Things got a little heated between Voight and Ruzek on Chicago PD Season 5 Episode 9. And it was exactly what we expected!
The writers have been setting up this explosive story for weeks now. Would Ruzek turn on his own team? Would he rat out Voight? Would they catch on?
If you've ever doubted Ruzek — let's face it, we all have many times — we should all be a little ashamed. Even when there was no good choice, Ruzek made the noble one.
As Denny was pressuring him to get incriminating footage of his boss, Ruzek chose to deal with the consequences of covering up his sister's DUI, which was a total of five years.
But he made the decision to protect his sister and now, he was making the decision to protect his other family, which is Intelligence.
Ruzek said something that totally went over Denny's head but really stuck with me: "What I did was wrong, and this is also wrong."
Ruzek: Voight is my family, that's what you don't understand. They're all my family. And I'm not going to give them up for the likes of you.
Denny Woods: It's not a bridge that you want to burn son.
Ruzek: You're right. It's a bridge that I want to blow the hell up.
Two wrongs don't make a right, ever. Sure he could succumb to Denny's demands but when will they stop? How far will he have to go, and who will he have to hurt to "save himself." And at that point, would he even be proud of the cop he'd become?
Ruzek took a stand telling Denny that the "only reason" he wants to take Voight down is because "he's not half the man he is." That's bold.
And it seems like Voight didn't get the memo that his team was, in fact, ride or die for him.
In the final scene, Ruzek is gearing up to become a disgraced cop when Olinsky asks him to assist in a case. In other words, Ruzek is going "for a ride." We all know that means he's about to get buried.
They meet up with Voight who does not look pleased. Who would be if they found out one of their own men was snitching on him to the enemy?
Now, we won't know what Ruzek's fate is until the series returns, but I'd like to think that Voight would hear him out. He'll give him the benefit of the doubt because if they are a family like Ruzek says they are, he should know he'd never be capable of something so low.
Then, they should team up and take Denny down in an epic way.
It's the new world of reform, everyone wants to bury a cop.Upton
Maybe that's the plan all along? Maybe Voight knows that Denny is keeping tabs on Ruzek, so he wants to make it seem like he was found out.
To be honest, there was a point where I truly thought Voight pocketed $15k, and I wasn't even phased. Even if he does do something that shady, we know he'll use the money somewhere further on to help out a victim or close a case.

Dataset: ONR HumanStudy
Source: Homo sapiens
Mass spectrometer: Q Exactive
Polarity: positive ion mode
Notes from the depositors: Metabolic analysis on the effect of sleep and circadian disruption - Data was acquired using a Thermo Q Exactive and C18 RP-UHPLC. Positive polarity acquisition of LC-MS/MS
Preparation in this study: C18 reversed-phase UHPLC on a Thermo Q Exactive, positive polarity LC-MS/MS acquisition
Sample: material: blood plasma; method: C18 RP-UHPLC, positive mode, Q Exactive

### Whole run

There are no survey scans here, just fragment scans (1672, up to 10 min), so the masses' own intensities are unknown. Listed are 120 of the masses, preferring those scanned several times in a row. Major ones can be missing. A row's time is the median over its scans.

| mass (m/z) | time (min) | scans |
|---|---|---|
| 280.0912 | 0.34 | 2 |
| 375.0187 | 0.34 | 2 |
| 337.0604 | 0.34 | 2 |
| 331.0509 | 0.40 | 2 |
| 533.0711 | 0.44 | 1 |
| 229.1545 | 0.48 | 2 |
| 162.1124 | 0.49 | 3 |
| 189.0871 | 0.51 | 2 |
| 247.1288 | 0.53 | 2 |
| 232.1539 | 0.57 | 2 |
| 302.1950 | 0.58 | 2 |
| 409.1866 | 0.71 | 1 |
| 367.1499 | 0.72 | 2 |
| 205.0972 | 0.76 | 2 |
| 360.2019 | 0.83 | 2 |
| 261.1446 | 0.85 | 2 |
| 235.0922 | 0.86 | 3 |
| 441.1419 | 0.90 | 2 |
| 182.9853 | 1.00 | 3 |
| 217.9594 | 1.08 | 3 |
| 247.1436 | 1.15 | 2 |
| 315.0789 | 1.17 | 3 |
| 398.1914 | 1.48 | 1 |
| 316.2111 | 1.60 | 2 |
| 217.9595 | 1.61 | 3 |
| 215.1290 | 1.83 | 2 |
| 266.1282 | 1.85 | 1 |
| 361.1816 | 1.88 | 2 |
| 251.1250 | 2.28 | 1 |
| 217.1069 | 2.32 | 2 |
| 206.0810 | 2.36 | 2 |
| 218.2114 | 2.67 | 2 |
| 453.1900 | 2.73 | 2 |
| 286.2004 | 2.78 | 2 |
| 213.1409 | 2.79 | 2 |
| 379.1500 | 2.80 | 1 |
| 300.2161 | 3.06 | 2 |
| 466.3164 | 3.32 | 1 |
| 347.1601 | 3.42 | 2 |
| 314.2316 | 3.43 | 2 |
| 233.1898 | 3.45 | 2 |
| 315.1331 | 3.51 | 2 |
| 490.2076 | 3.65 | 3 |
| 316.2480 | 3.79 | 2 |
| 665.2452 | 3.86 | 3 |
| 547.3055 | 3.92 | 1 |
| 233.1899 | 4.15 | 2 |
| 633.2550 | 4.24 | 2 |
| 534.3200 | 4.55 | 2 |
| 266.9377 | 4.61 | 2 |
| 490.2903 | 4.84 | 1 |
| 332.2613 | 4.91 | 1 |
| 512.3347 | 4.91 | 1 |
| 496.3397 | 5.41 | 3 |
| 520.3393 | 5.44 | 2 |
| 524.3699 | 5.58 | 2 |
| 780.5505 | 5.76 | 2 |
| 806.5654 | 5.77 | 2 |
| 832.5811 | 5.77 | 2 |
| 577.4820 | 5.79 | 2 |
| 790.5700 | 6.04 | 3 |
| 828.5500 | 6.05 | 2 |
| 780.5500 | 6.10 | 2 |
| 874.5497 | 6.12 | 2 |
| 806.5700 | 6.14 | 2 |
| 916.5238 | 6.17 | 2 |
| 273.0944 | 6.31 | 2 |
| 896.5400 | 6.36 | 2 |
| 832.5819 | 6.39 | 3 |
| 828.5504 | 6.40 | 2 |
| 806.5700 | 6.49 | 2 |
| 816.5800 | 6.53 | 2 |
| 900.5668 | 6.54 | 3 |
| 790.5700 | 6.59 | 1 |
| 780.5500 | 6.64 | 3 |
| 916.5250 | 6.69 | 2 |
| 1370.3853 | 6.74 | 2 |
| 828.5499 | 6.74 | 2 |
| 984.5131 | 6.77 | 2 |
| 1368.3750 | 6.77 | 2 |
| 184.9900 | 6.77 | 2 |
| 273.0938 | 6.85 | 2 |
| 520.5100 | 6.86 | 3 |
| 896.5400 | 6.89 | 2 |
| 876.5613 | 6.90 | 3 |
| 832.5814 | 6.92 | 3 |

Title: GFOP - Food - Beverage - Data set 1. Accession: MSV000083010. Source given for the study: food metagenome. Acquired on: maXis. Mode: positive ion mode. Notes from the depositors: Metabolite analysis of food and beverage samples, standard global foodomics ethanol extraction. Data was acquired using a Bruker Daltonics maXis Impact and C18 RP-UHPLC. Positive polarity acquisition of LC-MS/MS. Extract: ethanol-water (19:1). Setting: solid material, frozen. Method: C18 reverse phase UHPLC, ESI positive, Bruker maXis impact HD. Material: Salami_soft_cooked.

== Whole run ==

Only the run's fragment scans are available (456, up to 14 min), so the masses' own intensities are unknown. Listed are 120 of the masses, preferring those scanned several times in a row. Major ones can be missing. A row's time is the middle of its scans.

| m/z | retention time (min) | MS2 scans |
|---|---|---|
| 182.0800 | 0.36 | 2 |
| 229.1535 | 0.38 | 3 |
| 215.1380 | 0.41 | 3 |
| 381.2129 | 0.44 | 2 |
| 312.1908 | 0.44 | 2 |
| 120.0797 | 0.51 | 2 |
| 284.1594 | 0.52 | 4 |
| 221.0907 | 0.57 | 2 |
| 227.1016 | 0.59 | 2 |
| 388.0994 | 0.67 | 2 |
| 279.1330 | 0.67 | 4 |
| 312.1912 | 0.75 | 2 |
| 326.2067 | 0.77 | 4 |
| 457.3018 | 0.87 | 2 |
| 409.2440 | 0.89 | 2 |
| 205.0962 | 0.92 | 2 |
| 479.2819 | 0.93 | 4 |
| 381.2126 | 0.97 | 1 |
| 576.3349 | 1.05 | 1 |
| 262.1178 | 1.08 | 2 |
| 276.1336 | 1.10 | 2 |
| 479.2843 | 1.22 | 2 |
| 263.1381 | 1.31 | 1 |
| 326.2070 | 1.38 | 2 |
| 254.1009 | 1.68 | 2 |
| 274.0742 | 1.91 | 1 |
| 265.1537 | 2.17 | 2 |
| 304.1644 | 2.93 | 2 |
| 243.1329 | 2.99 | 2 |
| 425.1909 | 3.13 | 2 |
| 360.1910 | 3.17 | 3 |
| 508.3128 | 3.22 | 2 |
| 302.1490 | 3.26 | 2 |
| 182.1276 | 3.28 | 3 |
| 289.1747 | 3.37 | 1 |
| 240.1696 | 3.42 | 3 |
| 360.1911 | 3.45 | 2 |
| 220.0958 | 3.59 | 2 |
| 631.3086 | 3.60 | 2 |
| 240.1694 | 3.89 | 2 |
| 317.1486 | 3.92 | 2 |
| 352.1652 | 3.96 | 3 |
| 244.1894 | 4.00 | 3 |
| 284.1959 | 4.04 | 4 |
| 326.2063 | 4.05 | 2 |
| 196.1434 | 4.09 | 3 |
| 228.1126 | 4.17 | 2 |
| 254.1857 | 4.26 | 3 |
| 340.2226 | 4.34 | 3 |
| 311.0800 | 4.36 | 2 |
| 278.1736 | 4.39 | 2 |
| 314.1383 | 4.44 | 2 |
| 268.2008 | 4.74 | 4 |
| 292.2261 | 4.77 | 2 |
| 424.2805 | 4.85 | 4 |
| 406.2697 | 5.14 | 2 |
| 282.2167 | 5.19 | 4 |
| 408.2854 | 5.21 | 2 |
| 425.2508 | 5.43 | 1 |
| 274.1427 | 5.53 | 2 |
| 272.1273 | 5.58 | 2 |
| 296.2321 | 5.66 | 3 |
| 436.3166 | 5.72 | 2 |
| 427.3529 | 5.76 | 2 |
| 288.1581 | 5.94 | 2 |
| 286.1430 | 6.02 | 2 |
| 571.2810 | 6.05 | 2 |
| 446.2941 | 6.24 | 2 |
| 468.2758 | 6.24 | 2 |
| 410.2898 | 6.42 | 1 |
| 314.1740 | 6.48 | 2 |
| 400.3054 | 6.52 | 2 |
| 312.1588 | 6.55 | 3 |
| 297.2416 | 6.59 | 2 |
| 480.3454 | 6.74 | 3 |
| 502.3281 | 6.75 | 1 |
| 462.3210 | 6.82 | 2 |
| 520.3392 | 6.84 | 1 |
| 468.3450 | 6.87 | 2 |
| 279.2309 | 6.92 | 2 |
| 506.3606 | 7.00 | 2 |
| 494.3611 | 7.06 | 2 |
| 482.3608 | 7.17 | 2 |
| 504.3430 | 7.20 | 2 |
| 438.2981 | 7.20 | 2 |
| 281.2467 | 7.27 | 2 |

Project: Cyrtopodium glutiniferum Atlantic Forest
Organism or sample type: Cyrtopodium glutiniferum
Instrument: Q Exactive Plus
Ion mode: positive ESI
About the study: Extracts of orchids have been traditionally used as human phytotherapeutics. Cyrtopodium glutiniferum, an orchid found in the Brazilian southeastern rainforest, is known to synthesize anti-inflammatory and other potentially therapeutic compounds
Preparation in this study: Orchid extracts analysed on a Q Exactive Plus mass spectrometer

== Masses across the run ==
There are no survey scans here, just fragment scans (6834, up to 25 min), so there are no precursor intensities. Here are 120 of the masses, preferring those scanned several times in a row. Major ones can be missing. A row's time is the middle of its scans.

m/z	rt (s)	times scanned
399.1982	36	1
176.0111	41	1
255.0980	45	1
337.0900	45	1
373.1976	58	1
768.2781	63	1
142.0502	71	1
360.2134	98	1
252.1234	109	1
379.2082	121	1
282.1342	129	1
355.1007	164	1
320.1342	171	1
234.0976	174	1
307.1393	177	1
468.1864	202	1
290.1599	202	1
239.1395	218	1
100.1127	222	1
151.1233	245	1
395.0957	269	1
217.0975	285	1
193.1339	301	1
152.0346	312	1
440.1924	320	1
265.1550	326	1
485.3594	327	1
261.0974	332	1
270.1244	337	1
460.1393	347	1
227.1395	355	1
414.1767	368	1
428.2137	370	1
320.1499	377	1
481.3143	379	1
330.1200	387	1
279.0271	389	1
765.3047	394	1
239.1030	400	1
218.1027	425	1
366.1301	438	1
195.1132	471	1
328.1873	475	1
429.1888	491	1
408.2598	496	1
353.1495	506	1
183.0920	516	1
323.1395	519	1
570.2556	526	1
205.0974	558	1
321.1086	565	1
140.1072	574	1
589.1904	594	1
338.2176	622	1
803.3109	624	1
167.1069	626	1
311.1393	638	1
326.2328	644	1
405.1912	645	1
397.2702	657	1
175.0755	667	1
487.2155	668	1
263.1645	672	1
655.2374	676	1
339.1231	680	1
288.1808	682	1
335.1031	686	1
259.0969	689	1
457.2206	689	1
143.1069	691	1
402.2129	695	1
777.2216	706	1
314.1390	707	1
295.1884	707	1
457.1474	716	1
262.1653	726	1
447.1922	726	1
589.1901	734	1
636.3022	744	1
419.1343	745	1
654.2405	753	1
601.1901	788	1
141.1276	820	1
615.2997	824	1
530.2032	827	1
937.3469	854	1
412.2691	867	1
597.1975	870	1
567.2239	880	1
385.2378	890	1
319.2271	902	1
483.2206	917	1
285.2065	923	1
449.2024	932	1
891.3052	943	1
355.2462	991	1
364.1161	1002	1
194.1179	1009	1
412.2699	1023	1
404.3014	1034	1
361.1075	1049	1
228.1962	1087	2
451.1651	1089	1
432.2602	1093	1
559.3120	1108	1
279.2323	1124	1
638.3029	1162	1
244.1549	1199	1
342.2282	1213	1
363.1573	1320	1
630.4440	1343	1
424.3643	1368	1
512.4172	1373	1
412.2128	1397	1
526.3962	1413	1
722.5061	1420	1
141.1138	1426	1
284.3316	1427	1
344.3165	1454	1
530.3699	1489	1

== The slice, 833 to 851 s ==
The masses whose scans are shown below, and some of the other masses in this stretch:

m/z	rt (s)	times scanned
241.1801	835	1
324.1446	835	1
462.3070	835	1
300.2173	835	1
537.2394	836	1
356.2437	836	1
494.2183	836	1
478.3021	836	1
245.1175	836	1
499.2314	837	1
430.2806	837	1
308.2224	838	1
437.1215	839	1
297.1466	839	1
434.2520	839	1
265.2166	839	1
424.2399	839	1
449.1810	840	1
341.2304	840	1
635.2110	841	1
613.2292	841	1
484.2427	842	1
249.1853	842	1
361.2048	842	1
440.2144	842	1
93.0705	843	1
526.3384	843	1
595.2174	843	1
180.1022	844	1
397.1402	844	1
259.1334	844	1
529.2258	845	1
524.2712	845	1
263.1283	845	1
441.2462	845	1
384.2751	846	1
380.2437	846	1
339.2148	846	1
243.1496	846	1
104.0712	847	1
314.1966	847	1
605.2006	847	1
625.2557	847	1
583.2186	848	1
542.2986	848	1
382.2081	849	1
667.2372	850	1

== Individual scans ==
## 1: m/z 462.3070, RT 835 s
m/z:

Olinksy serving as Voight's lackey continues even in the midseason finale. We went through a whole season and still don't know what is going on under that cap of his! It's so frustrating because some of the heaviest and more emotional storylines in previous seasons came from Olinsky's family angle.
Even though there was enough going on with each character's personal life, we still had to deal with the case of the week. The series shifted gears a bit from the drug, gang, and gun problem in the city to tackle an opioid problem in the suburbs.
As someone that's from Chicago, I appreciated the "Wilmette isn't Chicago" line probably more than I should have.
See, it isn't only terrible thugs that are contributing to the crime in Chicago; sometimes it's innocent mothers who are cheering their children on at soccer games then snorting oxy in the bathroom.
While it was obvious that the father was going to be responsible for Vance's death (I watch too much TV), I was shocked that Voight didn't do anything about it.
I guess he figured justice was served and a man got to avenge his daughter's death, which he can definitely relate to.
When Justin died, he was ready to go past the point of no return to make the killers pay. However, he knows that even after you get your "revenge," you don't feel that much better about it.
In a way, the former judge already paid the ultimate price for the crime; he had to live with the loss of his daughter and his decision to take a life in return.
Not surprisingly, some of the best moments came from Burgess who impressed while undercover as "Diana," a wild party girl trying to score some Oxy. Seeing her go from flirtatious to complete badass was so awesome.
Then there was the scene that gave me Chicago PD Season 1 vibes; Kim anxiously sitting on the bus watching Frank's every movement to prevent him from reaching for his gun. It reminded me of that time Antonio's son was kidnapped and went on the Greyhound bus to take down the kidnapper.
Bus/train scenes are some of the most intense because they take place in such a high traffic, enclosed space where one wrong move can do a lot of damage.
There was also a brief mention of Halstead's love life, specifically that he's still sleeping with Camila following Luis's death. The worst part is that she still thinks his name is Ryan. Halstead hasn't told her the truth, and that really worries me.
Has that relationship gone too far and he feels stupid fessing up now? Does he know that if he tells her, she will blame him for Luis' death? Does part of him like not being Jay Halstead and having all that baggage?
It is going to get messy eventually, and I'm afraid it will lead to a breakdown that's been building up ever since Lindsey left. Honestly, Halstead never really had time to cope with the loss; he just thrust himself into his work.
Do you have thoughts on the midseason finale?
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